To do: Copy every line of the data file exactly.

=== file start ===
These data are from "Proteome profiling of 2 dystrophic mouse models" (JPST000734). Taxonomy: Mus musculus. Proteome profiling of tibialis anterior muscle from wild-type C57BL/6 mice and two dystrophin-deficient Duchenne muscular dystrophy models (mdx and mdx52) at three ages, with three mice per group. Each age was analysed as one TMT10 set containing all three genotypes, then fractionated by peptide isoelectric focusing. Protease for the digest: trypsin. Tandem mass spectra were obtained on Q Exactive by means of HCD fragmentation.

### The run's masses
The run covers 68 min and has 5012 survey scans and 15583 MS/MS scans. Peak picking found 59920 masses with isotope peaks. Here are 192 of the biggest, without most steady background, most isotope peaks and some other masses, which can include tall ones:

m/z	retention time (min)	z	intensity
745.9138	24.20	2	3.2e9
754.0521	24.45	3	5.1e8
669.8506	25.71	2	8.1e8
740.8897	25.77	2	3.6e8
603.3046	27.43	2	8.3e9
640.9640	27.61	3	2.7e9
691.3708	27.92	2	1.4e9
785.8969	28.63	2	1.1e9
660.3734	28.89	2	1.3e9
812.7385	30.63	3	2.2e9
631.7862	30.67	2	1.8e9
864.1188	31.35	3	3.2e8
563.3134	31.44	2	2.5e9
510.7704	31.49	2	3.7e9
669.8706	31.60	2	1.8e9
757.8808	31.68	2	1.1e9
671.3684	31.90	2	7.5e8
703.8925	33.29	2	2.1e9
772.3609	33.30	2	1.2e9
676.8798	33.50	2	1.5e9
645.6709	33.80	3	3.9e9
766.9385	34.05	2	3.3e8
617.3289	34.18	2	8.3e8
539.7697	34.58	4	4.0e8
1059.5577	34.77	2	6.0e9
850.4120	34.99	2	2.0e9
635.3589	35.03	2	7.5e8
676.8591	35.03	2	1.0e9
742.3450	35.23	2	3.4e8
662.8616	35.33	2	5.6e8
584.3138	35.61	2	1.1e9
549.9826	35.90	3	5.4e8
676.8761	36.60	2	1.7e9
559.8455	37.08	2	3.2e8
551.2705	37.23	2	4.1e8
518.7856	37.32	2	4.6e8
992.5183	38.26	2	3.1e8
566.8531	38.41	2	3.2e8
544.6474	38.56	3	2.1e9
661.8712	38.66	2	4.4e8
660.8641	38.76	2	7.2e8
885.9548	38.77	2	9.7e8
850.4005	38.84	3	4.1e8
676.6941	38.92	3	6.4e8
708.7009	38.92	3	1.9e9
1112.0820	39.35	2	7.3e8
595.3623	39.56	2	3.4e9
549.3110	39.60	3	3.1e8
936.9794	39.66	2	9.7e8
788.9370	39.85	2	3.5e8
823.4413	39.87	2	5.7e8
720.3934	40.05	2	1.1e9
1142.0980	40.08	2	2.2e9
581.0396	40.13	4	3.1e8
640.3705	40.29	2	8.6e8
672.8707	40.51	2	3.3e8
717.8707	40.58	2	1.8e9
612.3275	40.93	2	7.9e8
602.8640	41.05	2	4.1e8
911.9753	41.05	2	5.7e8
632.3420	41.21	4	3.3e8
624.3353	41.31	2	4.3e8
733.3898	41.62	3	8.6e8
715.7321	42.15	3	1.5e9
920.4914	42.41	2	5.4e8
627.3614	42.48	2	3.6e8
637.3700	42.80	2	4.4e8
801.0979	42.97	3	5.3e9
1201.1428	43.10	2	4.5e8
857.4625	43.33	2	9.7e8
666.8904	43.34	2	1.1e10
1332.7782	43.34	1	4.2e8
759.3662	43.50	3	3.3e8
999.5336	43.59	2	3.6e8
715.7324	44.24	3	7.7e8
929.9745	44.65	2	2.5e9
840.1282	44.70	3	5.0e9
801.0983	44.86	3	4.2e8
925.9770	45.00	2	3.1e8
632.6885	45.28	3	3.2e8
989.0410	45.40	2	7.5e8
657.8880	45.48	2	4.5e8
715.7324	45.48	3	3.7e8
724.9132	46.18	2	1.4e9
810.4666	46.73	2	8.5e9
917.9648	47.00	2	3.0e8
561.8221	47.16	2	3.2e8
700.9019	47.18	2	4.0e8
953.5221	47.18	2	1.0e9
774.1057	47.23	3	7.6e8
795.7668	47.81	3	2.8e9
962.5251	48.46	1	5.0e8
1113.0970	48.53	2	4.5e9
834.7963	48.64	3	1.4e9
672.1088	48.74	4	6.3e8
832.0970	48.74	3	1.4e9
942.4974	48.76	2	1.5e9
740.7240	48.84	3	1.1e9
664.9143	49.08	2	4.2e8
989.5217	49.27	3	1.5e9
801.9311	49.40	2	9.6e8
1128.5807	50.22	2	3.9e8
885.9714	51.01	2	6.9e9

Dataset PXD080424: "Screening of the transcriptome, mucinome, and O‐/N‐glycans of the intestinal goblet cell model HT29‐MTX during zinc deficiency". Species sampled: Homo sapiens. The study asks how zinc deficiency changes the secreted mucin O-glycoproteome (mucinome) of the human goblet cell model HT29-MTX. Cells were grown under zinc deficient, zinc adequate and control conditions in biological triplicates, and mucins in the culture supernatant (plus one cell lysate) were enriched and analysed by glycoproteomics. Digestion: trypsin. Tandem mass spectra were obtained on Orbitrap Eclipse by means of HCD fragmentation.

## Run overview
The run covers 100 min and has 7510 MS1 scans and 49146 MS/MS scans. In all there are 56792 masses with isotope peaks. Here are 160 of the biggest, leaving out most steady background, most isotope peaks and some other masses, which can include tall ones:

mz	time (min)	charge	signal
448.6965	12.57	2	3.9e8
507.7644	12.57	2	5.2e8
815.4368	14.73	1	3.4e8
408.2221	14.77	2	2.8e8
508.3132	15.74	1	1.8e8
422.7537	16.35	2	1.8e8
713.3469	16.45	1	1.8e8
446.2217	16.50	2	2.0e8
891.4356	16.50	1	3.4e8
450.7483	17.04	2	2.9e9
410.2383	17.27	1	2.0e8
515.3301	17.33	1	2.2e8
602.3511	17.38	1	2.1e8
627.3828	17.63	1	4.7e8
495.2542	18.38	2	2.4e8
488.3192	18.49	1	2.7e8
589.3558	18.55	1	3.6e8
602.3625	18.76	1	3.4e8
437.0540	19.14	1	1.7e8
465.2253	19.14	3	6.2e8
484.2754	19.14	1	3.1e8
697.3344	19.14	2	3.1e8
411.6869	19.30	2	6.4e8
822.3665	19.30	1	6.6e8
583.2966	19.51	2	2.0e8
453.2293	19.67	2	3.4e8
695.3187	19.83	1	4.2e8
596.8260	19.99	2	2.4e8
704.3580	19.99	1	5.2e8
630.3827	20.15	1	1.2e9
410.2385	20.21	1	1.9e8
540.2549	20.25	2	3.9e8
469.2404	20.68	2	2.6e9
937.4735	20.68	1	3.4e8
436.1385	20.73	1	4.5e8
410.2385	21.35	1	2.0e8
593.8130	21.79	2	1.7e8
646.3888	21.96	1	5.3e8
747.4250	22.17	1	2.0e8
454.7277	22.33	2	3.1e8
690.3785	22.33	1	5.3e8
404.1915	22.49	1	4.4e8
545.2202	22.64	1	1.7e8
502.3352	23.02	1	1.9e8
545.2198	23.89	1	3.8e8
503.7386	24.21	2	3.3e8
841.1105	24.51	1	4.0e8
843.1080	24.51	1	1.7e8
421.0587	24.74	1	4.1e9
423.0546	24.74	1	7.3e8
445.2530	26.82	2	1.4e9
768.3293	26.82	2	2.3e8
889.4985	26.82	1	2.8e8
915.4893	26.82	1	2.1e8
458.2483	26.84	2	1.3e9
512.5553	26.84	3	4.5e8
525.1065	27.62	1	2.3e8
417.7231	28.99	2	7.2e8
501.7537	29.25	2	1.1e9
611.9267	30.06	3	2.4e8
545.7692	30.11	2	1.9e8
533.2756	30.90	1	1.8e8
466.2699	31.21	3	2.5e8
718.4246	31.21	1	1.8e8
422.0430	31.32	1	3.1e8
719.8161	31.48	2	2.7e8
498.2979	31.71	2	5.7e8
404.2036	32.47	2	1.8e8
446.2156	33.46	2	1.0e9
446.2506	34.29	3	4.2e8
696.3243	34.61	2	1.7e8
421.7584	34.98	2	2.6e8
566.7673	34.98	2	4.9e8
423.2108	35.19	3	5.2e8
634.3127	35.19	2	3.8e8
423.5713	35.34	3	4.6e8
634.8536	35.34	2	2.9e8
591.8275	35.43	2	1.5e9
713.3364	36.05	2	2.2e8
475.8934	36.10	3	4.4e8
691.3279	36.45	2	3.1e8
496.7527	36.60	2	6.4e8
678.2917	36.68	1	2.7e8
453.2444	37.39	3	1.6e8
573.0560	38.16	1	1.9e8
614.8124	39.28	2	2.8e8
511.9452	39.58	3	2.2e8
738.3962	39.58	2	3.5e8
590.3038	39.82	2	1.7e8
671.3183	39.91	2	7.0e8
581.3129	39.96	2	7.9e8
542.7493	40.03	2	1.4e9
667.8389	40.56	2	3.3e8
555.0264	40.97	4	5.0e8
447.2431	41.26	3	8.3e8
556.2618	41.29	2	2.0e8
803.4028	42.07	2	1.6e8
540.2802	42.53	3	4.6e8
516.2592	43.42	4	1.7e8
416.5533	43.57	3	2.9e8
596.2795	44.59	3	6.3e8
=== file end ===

These data are from "Proteome profiling of 2 dystrophic mouse models" (JPST000734). Taxonomy: Mus musculus. Proteome profiling of tibialis anterior muscle from wild-type C57BL/6 mice and two dystrophin-deficient Duchenne muscular dystrophy models (mdx and mdx52) at three ages, with three mice per group. Each age was analysed as one TMT10 set containing all three genotypes, then fractionated by peptide isoelectric focusing. Protease for the digest: trypsin. Tandem mass spectra were obtained on Q Exactive by means of HCD fragmentation.

### The run's masses
The run covers 68 min and has 5012 survey scans and 15583 MS/MS scans. Peak picking found 59920 masses with isotope peaks. Here are 192 of the biggest, without most steady background, most isotope peaks and some other masses, which can include tall ones:

m/z	retention time (min)	z	intensity
745.9138	24.20	2	3.2e9
754.0521	24.45	3	5.1e8
669.8506	25.71	2	8.1e8
740.8897	25.77	2	3.6e8
603.3046	27.43	2	8.3e9
640.9640	27.61	3	2.7e9
691.3708	27.92	2	1.4e9
785.8969	28.63	2	1.1e9
660.3734	28.89	2	1.3e9
812.7385	30.63	3	2.2e9
631.7862	30.67	2	1.8e9
864.1188	31.35	3	3.2e8
563.3134	31.44	2	2.5e9
510.7704	31.49	2	3.7e9
669.8706	31.60	2	1.8e9
757.8808	31.68	2	1.1e9
671.3684	31.90	2	7.5e8
703.8925	33.29	2	2.1e9
772.3609	33.30	2	1.2e9
676.8798	33.50	2	1.5e9
645.6709	33.80	3	3.9e9
766.9385	34.05	2	3.3e8
617.3289	34.18	2	8.3e8
539.7697	34.58	4	4.0e8
1059.5577	34.77	2	6.0e9
850.4120	34.99	2	2.0e9
635.3589	35.03	2	7.5e8
676.8591	35.03	2	1.0e9
742.3450	35.23	2	3.4e8
662.8616	35.33	2	5.6e8
584.3138	35.61	2	1.1e9
549.9826	35.90	3	5.4e8
676.8761	36.60	2	1.7e9
559.8455	37.08	2	3.2e8
551.2705	37.23	2	4.1e8
518.7856	37.32	2	4.6e8
992.5183	38.26	2	3.1e8
566.8531	38.41	2	3.2e8
544.6474	38.56	3	2.1e9
661.8712	38.66	2	4.4e8
660.8641	38.76	2	7.2e8
885.9548	38.77	2	9.7e8
850.4005	38.84	3	4.1e8
676.6941	38.92	3	6.4e8
708.7009	38.92	3	1.9e9
1112.0820	39.35	2	7.3e8
595.3623	39.56	2	3.4e9
549.3110	39.60	3	3.1e8
936.9794	39.66	2	9.7e8
788.9370	39.85	2	3.5e8
823.4413	39.87	2	5.7e8
720.3934	40.05	2	1.1e9
1142.0980	40.08	2	2.2e9
581.0396	40.13	4	3.1e8
640.3705	40.29	2	8.6e8
672.8707	40.51	2	3.3e8
717.8707	40.58	2	1.8e9
612.3275	40.93	2	7.9e8
602.8640	41.05	2	4.1e8
911.9753	41.05	2	5.7e8
632.3420	41.21	4	3.3e8
624.3353	41.31	2	4.3e8
733.3898	41.62	3	8.6e8
715.7321	42.15	3	1.5e9
920.4914	42.41	2	5.4e8
627.3614	42.48	2	3.6e8
637.3700	42.80	2	4.4e8
801.0979	42.97	3	5.3e9
1201.1428	43.10	2	4.5e8
857.4625	43.33	2	9.7e8
666.8904	43.34	2	1.1e10
1332.7782	43.34	1	4.2e8
759.3662	43.50	3	3.3e8
999.5336	43.59	2	3.6e8
715.7324	44.24	3	7.7e8
929.9745	44.65	2	2.5e9
840.1282	44.70	3	5.0e9
801.0983	44.86	3	4.2e8
925.9770	45.00	2	3.1e8
632.6885	45.28	3	3.2e8
989.0410	45.40	2	7.5e8
657.8880	45.48	2	4.5e8
715.7324	45.48	3	3.7e8
724.9132	46.18	2	1.4e9
810.4666	46.73	2	8.5e9
917.9648	47.00	2	3.0e8
561.8221	47.16	2	3.2e8
700.9019	47.18	2	4.0e8
953.5221	47.18	2	1.0e9
774.1057	47.23	3	7.6e8
795.7668	47.81	3	2.8e9
962.5251	48.46	1	5.0e8
1113.0970	48.53	2	4.5e9
834.7963	48.64	3	1.4e9
672.1088	48.74	4	6.3e8
832.0970	48.74	3	1.4e9
942.4974	48.76	2	1.5e9
740.7240	48.84	3	1.1e9
664.9143	49.08	2	4.2e8
989.5217	49.27	3	1.5e9
801.9311	49.40	2	9.6e8
1128.5807	50.22	2	3.9e8
885.9714	51.01	2	6.9e9

Dataset PXD080424: "Screening of the transcriptome, mucinome, and O‐/N‐glycans of the intestinal goblet cell model HT29‐MTX during zinc deficiency". Species sampled: Homo sapiens. The study asks how zinc deficiency changes the secreted mucin O-glycoproteome (mucinome) of the human goblet cell model HT29-MTX. Cells were grown under zinc deficient, zinc adequate and control conditions in biological triplicates, and mucins in the culture supernatant (plus one cell lysate) were enriched and analysed by glycoproteomics. Digestion: trypsin. Tandem mass spectra were obtained on Orbitrap Eclipse by means of HCD fragmentation.

## Run overview
The run covers 100 min and has 7510 MS1 scans and 49146 MS/MS scans. In all there are 56792 masses with isotope peaks. Here are 160 of the biggest, leaving out most steady background, most isotope peaks and some other masses, which can include tall ones:

mz	time (min)	charge	signal
448.6965	12.57	2	3.9e8
507.7644	12.57	2	5.2e8
815.4368	14.73	1	3.4e8
408.2221	14.77	2	2.8e8
508.3132	15.74	1	1.8e8
422.7537	16.35	2	1.8e8
713.3469	16.45	1	1.8e8
446.2217	16.50	2	2.0e8
891.4356	16.50	1	3.4e8
450.7483	17.04	2	2.9e9
410.2383	17.27	1	2.0e8
515.3301	17.33	1	2.2e8
602.3511	17.38	1	2.1e8
627.3828	17.63	1	4.7e8
495.2542	18.38	2	2.4e8
488.3192	18.49	1	2.7e8
589.3558	18.55	1	3.6e8
602.3625	18.76	1	3.4e8
437.0540	19.14	1	1.7e8
465.2253	19.14	3	6.2e8
484.2754	19.14	1	3.1e8
697.3344	19.14	2	3.1e8
411.6869	19.30	2	6.4e8
822.3665	19.30	1	6.6e8
583.2966	19.51	2	2.0e8
453.2293	19.67	2	3.4e8
695.3187	19.83	1	4.2e8
596.8260	19.99	2	2.4e8
704.3580	19.99	1	5.2e8
630.3827	20.15	1	1.2e9
410.2385	20.21	1	1.9e8
540.2549	20.25	2	3.9e8
469.2404	20.68	2	2.6e9
937.4735	20.68	1	3.4e8
436.1385	20.73	1	4.5e8
410.2385	21.35	1	2.0e8
593.8130	21.79	2	1.7e8
646.3888	21.96	1	5.3e8
747.4250	22.17	1	2.0e8
454.7277	22.33	2	3.1e8
690.3785	22.33	1	5.3e8
404.1915	22.49	1	4.4e8
545.2202	22.64	1	1.7e8
502.3352	23.02	1	1.9e8
545.2198	23.89	1	3.8e8
503.7386	24.21	2	3.3e8
841.1105	24.51	1	4.0e8
843.1080	24.51	1	1.7e8
421.0587	24.74	1	4.1e9
423.0546	24.74	1	7.3e8
445.2530	26.82	2	1.4e9
768.3293	26.82	2	2.3e8
889.4985	26.82	1	2.8e8
915.4893	26.82	1	2.1e8
458.2483	26.84	2	1.3e9
512.5553	26.84	3	4.5e8
525.1065	27.62	1	2.3e8
417.7231	28.99	2	7.2e8
501.7537	29.25	2	1.1e9
611.9267	30.06	3	2.4e8
545.7692	30.11	2	1.9e8
533.2756	30.90	1	1.8e8
466.2699	31.21	3	2.5e8
718.4246	31.21	1	1.8e8
422.0430	31.32	1	3.1e8
719.8161	31.48	2	2.7e8
498.2979	31.71	2	5.7e8
404.2036	32.47	2	1.8e8
446.2156	33.46	2	1.0e9
446.2506	34.29	3	4.2e8
696.3243	34.61	2	1.7e8
421.7584	34.98	2	2.6e8
566.7673	34.98	2	4.9e8
423.2108	35.19	3	5.2e8
634.3127	35.19	2	3.8e8
423.5713	35.34	3	4.6e8
634.8536	35.34	2	2.9e8
591.8275	35.43	2	1.5e9
713.3364	36.05	2	2.2e8
475.8934	36.10	3	4.4e8
691.3279	36.45	2	3.1e8
496.7527	36.60	2	6.4e8
678.2917	36.68	1	2.7e8
453.2444	37.39	3	1.6e8
573.0560	38.16	1	1.9e8
614.8124	39.28	2	2.8e8
511.9452	39.58	3	2.2e8
738.3962	39.58	2	3.5e8
590.3038	39.82	2	1.7e8
671.3183	39.91	2	7.0e8
581.3129	39.96	2	7.9e8
542.7493	40.03	2	1.4e9
667.8389	40.56	2	3.3e8
555.0264	40.97	4	5.0e8
447.2431	41.26	3	8.3e8
556.2618	41.29	2	2.0e8
803.4028	42.07	2	1.6e8
540.2802	42.53	3	4.6e8
516.2592	43.42	4	1.7e8
416.5533	43.57	3	2.9e8
596.2795	44.59	3	6.3e8